Review Process FAQs

Frequently Asked Questions (FAQs) specific to the IRB review processes are available below. For all available FAQs, please visit the Main FAQ page. This page includes an index with links to all specific FAQ pages.
  • Will my study require an IRB application?

    At MSU, all research and/or clinical investigations involving human subjects must be reviewed and approved by an Institutional Review Board before initiation. This is based on federal regulations, university policies, and accreditation standards.

    If you have any questions on whether an activity requires IRB review, contact the IRB office by phone: 517-355-2180 or email:

    More information can be found in the HRPP Manual, 4-3, Determination of Human Subject Research.

  • Can I be Principal Investigator on an IRB project?

    Only certain persons may be designated as the Principal Investigator on a human subject research study. These include MSU regular faculty, emeritus faculty, and fixed term faculty employees with rank of assistant professor or higher.

    Students, staff, and individuals holding other appointment titles, such as research associate, specialist, post-doctoral fellow, visiting, adjunct, or clinical faculty, may be designated on the IRB application as an additional investigator, but not as the PI.

    In the case of graduate student research for theses or dissertations, the student's major advisor or another faculty member should be designated on the IRB application as the PI and the graduate student as an additional investigator.

    There are some exceptions to these general requirements.

    More information can be found in the HRPP Manual, Section 4-9, “Designation of Principal Investigator.” 

  • What kinds of changes to my approved IRB project require submission of a Modification?

    Any proposed change (modification) to an approved, non-exempt IRB project that affects human subjects (with certain limited exceptions) must be reviewed and approved by the Institutional Review Board prior to implementation of the change. These changes can be minor or non-minor changes.

    This includes, but is not limited to:

    • Alteration of study design, methodology, or recruitment methods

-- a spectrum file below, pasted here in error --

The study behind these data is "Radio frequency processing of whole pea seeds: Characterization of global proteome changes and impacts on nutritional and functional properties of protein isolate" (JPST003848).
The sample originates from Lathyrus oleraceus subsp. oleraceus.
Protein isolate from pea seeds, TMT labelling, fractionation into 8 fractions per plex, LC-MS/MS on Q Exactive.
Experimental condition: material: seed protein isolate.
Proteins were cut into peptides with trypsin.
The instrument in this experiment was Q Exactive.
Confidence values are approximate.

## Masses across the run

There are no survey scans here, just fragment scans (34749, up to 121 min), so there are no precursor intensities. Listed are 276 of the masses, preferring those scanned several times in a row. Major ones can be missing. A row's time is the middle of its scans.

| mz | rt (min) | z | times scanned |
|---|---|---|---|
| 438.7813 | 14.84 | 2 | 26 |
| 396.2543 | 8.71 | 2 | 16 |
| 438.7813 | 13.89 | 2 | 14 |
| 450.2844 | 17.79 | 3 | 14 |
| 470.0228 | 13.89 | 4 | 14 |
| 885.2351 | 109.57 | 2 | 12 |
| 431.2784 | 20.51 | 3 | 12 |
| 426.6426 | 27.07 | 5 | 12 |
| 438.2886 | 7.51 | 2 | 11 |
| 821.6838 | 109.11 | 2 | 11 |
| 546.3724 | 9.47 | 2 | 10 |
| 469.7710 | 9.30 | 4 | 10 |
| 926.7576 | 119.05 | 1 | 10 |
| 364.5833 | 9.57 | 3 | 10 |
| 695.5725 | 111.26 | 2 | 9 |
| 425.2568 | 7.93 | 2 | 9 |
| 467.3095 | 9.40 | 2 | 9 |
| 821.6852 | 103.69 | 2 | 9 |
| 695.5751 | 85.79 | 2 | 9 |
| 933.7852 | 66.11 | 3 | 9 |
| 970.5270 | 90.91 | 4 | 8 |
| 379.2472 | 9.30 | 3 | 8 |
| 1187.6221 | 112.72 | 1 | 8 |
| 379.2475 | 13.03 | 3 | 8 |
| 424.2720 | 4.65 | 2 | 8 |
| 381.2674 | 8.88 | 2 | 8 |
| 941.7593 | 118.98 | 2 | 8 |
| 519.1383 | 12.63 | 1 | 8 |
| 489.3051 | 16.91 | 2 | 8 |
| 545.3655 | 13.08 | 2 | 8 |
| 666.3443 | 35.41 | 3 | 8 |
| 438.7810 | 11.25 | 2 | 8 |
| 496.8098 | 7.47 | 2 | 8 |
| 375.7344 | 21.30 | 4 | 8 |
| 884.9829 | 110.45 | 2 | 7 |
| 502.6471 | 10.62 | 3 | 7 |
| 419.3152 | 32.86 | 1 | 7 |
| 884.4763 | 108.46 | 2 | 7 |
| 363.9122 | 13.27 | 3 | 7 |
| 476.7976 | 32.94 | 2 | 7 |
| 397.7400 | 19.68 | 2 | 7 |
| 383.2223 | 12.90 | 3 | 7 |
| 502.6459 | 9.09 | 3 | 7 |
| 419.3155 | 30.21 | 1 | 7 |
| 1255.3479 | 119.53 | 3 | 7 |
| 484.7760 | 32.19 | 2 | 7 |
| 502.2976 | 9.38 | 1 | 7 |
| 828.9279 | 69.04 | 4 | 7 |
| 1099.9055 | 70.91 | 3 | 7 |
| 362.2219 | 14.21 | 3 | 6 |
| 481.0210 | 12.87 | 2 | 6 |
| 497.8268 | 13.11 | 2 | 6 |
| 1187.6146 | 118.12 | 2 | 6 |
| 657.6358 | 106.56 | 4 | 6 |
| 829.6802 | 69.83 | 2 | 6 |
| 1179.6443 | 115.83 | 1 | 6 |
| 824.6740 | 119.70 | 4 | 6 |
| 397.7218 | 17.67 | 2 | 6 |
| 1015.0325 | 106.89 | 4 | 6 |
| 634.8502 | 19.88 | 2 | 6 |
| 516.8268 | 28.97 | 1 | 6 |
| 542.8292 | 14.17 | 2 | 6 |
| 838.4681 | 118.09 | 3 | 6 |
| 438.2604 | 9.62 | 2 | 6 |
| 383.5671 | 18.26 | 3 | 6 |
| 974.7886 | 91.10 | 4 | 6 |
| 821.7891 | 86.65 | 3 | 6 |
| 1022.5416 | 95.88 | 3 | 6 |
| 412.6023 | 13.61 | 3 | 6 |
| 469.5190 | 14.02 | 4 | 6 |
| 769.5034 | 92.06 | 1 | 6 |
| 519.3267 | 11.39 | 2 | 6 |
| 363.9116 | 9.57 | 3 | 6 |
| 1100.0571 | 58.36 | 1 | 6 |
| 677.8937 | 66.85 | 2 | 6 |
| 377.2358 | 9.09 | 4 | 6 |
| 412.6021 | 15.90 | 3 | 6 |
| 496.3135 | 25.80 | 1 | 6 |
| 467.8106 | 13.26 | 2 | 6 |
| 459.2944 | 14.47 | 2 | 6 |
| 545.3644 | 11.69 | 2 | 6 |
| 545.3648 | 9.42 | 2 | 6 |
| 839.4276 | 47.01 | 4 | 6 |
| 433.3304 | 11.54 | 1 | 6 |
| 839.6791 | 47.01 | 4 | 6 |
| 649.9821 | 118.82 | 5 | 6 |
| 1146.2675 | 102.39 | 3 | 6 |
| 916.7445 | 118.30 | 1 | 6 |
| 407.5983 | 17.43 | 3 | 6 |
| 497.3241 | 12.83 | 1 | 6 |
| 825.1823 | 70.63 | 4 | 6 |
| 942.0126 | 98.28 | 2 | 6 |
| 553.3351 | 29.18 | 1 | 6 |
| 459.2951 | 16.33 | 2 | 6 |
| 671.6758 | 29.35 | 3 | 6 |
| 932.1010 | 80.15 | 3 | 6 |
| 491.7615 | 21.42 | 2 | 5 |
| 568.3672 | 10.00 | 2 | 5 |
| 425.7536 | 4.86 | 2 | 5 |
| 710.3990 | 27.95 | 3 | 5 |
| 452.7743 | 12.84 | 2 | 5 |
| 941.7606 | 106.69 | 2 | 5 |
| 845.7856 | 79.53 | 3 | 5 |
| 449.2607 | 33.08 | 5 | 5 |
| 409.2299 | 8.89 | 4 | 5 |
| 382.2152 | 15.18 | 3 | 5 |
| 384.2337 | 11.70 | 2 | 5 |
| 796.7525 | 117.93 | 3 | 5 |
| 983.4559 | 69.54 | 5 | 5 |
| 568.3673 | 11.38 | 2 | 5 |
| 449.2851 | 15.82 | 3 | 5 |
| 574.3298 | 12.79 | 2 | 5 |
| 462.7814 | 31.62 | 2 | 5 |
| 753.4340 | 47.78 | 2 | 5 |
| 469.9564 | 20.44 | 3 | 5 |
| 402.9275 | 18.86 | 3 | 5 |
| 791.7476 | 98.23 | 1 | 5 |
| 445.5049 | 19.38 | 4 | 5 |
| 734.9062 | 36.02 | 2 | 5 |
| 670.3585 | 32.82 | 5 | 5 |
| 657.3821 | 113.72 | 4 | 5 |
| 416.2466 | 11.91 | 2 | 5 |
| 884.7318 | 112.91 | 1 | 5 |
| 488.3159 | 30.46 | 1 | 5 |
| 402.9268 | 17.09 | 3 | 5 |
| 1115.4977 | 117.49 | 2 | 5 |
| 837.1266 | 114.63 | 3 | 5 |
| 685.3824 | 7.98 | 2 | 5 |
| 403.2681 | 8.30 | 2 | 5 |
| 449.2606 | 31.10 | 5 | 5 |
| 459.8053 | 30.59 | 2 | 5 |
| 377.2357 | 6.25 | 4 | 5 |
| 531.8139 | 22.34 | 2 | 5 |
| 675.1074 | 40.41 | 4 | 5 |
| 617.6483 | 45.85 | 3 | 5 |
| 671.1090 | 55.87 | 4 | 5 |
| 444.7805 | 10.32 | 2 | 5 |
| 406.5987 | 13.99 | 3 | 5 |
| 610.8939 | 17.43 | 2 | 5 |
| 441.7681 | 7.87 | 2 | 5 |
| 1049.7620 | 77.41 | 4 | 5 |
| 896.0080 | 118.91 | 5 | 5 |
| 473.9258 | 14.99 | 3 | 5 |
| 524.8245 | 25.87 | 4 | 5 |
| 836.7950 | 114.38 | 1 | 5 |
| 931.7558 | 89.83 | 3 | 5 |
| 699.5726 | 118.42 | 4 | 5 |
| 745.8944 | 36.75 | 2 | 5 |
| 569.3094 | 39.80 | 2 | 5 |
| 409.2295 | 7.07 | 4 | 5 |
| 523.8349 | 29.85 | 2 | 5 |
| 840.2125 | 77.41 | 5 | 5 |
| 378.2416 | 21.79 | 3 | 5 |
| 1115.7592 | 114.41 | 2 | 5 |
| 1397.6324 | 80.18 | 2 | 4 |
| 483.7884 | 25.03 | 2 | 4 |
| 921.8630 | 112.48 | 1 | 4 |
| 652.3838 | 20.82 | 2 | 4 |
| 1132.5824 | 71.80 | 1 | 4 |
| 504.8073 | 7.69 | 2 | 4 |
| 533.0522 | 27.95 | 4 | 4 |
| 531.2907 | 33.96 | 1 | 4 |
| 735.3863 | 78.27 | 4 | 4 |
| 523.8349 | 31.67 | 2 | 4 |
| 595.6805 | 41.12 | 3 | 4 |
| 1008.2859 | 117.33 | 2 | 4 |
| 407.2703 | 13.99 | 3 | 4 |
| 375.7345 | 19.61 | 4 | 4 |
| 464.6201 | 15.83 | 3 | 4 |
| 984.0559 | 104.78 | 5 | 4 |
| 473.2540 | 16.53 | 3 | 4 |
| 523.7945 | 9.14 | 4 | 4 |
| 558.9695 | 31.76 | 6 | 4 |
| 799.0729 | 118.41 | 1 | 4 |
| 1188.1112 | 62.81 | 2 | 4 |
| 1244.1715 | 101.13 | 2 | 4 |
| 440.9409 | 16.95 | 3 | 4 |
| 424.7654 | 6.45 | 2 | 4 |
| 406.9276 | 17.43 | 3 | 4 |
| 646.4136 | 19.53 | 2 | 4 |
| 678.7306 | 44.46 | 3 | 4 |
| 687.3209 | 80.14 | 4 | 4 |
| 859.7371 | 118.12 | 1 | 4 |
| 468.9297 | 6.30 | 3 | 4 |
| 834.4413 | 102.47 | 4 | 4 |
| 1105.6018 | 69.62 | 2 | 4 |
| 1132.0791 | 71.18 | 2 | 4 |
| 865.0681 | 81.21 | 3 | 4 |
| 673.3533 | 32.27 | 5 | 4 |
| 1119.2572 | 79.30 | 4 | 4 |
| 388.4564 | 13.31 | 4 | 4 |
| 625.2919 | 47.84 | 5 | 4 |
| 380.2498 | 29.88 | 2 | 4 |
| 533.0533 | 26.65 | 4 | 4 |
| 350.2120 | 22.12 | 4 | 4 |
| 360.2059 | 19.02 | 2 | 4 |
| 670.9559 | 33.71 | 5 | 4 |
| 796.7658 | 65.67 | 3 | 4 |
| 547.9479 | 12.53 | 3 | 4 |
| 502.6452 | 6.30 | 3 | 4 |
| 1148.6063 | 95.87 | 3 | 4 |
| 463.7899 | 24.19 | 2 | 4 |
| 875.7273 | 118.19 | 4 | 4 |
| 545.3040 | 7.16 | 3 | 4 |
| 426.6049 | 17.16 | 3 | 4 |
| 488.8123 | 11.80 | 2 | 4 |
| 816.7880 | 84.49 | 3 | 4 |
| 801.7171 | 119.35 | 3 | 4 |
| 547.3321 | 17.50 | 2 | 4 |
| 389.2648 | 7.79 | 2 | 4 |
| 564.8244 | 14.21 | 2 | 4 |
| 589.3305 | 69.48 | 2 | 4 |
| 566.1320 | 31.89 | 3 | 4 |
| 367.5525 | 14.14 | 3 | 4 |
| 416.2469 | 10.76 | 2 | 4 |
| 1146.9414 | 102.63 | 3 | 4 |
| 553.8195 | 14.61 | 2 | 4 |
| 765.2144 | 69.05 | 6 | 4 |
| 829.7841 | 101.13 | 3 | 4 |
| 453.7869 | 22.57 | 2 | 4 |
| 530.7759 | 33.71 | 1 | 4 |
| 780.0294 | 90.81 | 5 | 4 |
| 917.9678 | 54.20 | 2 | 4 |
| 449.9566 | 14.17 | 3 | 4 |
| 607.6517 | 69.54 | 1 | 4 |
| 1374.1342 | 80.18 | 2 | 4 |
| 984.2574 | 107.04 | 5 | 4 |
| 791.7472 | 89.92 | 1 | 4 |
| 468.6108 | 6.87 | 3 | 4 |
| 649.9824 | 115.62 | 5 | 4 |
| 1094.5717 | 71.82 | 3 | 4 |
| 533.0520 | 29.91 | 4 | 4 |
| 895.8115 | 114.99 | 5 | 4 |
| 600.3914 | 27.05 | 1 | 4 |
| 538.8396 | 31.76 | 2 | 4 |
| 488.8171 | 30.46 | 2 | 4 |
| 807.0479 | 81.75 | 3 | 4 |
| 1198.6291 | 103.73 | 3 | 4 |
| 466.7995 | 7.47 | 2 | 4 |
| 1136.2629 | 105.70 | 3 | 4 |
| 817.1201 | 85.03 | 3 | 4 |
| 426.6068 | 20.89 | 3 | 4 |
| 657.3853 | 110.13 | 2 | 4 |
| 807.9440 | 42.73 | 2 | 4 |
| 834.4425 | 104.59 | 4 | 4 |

• Changes to any instruments, including surveys and questionnaires
    • Changes to consent documents
    • Changes to the study population
    • Changes in funding
    • Addition or removal of study personnel
    • Addition or removal of research performance sites

    More information can be found in the HRPP Manual Section 8-6, Revisions to an Approved Project.

  • Where can I find information on developing a consent document?

    Templates for informed consent documents are available at the Informed Consent Template page.

    Be sure to also consider the consent process as you develop the consent form; you will be asked to describe the process in the IRB application.

  • When do I close my IRB project?

    If all research activities involving human subjects, including data collection and analysis of identifiable private data, are complete, the principal investigator may close the research project.

    More information can be found in the HRPP Manual Section 8-9, Closure.

  • What should I do if I don't intend to renew my IRB approval?

    The Principal Investigator must complete and submit a Continuing Review submission, along with the HRP-528 - Template - Closure Report in Click.

    More information can be found in the HRPP Manual Section 8-9, Closure.

  • Can I continue to work on my IRB project if my approval has expired?

    No. If a Principal Investigator (PI) does not provide continuing review information to the IRB or the IRB has not approved a continuing review application by the expiration date:

    • All research activities must stop. Stopping all research activities includes recruitment, advertisement, screening, enrollment, consent, interventions, interactions, and analysis of identifiable private data.
    • Interventions and interactions on current subjects can continue only when the IRB finds an over-riding safety concern or ethical issue involved such that it was in the best interests of individual subjects to continue.
    • Under no circumstances can the IRB allow the enrollment of new subjects into expired research studies.

    PIs who would like to continue non-exempt human research and/or a clinical investigation beyond the expiration of IRB approval must submit and receive renewed approval prior to the research study’s expiration.